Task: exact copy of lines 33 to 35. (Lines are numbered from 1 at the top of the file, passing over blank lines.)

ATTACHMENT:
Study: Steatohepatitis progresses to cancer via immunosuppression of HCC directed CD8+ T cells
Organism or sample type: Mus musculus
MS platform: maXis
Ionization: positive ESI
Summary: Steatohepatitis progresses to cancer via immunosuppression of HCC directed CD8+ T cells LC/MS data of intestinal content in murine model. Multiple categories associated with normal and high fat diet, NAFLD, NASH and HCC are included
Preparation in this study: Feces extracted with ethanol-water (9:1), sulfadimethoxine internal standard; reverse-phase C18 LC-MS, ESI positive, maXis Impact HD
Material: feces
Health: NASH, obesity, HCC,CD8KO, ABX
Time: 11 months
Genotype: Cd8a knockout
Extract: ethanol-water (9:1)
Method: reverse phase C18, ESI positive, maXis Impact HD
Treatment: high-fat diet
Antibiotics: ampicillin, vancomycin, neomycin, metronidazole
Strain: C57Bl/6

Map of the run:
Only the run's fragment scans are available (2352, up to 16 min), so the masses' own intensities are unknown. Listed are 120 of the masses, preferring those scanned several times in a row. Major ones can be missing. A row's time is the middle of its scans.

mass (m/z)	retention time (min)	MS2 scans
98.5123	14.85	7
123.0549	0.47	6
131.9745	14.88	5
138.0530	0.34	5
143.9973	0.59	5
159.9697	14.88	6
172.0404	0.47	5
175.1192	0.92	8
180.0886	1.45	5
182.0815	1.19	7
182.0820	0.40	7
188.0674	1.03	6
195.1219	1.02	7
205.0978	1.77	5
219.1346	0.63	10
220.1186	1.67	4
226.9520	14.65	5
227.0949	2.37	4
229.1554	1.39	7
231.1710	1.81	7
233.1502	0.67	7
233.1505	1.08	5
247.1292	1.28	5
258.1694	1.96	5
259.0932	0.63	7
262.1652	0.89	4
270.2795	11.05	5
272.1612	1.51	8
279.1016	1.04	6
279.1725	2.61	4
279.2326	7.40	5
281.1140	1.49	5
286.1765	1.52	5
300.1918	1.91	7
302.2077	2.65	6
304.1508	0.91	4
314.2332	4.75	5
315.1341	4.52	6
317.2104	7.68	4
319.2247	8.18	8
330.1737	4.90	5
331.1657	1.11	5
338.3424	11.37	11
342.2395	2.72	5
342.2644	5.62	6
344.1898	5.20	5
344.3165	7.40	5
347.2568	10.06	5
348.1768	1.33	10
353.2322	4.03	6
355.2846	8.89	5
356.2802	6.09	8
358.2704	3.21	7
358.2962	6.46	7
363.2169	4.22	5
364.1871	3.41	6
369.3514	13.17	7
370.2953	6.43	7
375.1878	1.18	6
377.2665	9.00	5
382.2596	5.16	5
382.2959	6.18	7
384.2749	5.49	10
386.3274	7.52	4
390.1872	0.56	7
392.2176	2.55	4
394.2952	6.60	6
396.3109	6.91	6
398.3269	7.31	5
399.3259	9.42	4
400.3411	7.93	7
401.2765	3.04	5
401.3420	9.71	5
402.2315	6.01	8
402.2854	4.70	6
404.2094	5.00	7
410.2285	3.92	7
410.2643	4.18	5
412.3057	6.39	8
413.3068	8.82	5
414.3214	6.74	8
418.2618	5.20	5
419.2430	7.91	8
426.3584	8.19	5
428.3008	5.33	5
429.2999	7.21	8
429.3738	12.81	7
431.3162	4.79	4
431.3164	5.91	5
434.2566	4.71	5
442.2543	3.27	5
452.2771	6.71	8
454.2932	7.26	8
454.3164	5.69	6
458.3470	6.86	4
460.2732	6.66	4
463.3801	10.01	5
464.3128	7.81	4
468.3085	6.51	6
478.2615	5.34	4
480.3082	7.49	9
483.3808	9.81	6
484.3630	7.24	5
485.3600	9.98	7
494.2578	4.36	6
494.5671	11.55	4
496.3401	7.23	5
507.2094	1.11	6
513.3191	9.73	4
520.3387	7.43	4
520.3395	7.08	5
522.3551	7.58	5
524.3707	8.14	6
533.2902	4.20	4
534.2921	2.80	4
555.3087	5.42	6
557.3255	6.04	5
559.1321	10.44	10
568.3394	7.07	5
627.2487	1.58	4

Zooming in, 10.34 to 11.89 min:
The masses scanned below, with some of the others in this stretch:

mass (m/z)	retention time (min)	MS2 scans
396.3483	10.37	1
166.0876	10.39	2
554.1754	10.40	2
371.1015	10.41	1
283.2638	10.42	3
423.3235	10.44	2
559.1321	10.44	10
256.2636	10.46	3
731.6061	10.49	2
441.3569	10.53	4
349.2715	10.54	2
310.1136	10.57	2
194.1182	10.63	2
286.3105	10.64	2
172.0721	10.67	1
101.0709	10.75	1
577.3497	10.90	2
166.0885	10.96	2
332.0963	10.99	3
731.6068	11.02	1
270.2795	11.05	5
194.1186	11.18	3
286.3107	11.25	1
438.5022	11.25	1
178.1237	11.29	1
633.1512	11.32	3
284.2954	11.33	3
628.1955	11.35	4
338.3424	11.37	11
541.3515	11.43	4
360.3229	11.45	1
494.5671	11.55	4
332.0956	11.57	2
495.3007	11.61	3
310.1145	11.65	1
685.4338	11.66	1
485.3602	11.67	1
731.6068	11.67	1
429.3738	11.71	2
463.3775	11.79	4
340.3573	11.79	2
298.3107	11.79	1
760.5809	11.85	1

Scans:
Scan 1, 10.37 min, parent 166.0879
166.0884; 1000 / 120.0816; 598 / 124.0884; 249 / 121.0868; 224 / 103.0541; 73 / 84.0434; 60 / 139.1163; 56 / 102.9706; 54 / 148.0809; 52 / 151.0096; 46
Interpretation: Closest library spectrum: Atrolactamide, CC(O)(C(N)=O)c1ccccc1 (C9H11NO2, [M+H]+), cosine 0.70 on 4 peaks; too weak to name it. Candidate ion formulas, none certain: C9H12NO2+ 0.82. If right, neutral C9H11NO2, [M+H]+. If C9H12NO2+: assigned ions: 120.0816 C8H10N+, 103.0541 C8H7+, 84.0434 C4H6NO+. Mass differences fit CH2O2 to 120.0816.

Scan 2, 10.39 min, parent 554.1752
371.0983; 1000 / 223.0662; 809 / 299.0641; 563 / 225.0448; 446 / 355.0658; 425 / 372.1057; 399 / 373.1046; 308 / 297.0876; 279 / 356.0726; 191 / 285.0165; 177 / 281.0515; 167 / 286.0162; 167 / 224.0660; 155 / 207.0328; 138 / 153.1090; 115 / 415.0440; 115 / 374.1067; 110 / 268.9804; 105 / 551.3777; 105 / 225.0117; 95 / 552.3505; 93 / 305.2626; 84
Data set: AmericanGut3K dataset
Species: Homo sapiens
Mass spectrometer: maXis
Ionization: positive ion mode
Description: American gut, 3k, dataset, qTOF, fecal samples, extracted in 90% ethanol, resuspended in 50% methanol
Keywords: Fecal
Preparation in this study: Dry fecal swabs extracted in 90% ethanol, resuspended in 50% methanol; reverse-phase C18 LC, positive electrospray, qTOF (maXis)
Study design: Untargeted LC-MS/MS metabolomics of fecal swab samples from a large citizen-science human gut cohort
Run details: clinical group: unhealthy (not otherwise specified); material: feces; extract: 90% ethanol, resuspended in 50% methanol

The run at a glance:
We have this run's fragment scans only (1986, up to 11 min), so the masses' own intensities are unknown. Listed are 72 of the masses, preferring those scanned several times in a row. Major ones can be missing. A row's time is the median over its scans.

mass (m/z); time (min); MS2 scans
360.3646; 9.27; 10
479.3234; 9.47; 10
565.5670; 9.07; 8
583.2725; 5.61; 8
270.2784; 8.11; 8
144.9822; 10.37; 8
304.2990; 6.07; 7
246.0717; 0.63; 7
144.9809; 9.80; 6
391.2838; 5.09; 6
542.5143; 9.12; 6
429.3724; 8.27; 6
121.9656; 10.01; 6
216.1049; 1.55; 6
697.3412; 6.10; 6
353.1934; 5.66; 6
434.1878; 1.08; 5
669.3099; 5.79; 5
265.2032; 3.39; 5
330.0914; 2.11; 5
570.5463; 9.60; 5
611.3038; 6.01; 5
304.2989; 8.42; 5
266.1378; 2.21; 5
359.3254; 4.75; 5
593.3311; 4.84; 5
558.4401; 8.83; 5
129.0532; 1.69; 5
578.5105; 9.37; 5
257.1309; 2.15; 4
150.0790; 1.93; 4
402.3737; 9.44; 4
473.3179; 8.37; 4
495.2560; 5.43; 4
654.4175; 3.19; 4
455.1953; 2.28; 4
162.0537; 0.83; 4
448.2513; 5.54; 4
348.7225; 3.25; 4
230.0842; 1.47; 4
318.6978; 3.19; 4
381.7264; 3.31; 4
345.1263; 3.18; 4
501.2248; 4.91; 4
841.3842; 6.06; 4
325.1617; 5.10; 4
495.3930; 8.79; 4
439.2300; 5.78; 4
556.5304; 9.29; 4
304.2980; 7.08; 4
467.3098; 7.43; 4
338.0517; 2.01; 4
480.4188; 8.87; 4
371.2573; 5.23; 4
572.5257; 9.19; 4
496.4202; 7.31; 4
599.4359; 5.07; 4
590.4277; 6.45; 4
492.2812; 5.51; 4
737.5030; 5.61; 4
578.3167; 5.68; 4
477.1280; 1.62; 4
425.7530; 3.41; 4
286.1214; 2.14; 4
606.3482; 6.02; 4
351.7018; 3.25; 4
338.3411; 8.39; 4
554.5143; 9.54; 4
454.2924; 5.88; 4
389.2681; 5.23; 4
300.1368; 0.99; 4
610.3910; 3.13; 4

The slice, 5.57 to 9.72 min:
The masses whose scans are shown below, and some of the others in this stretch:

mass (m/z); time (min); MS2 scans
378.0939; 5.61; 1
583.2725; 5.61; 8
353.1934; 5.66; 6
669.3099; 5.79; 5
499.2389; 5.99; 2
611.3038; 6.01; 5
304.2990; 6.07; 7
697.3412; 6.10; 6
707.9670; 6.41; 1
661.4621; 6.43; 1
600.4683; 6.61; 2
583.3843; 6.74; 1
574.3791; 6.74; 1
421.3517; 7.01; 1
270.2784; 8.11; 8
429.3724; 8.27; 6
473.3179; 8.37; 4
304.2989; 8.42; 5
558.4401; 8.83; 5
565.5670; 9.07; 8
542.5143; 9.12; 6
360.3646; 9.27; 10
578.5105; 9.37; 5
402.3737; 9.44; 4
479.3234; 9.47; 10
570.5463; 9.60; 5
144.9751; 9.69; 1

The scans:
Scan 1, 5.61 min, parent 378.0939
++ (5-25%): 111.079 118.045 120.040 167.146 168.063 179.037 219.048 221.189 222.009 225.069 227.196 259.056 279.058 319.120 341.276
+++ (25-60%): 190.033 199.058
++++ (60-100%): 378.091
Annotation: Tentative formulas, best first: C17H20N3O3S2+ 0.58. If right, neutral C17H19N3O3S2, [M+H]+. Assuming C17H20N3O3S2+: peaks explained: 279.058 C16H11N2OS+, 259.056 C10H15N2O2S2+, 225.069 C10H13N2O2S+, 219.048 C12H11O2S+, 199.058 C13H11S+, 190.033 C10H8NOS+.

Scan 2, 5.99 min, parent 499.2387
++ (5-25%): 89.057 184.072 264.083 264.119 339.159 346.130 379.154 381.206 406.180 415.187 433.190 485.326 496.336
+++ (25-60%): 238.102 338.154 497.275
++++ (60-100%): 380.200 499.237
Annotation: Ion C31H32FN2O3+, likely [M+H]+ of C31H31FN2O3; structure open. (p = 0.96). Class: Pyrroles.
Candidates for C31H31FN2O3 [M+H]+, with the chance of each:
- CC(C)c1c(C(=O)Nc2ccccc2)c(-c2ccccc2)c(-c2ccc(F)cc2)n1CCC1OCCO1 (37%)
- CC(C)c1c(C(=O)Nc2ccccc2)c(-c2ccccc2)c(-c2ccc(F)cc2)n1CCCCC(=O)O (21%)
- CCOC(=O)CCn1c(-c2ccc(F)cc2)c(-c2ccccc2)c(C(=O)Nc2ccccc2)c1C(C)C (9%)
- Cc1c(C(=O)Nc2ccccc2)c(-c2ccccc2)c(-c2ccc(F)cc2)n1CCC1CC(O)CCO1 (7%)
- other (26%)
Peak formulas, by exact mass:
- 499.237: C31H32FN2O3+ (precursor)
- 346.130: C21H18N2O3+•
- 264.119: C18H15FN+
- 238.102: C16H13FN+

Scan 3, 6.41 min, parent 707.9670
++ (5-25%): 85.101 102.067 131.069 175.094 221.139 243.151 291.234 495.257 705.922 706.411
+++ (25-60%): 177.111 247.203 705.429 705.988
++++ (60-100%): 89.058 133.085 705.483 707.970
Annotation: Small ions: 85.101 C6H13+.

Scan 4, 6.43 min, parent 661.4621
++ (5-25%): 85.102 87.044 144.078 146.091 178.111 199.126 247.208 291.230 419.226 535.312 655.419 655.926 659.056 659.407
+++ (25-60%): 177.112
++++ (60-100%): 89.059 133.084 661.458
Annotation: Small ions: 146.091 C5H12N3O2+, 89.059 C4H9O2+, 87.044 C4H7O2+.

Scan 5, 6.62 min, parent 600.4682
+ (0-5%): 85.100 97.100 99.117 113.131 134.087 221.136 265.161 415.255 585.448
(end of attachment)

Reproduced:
219.1346	0.63	10
220.1186	1.67	4
226.9520	14.65	5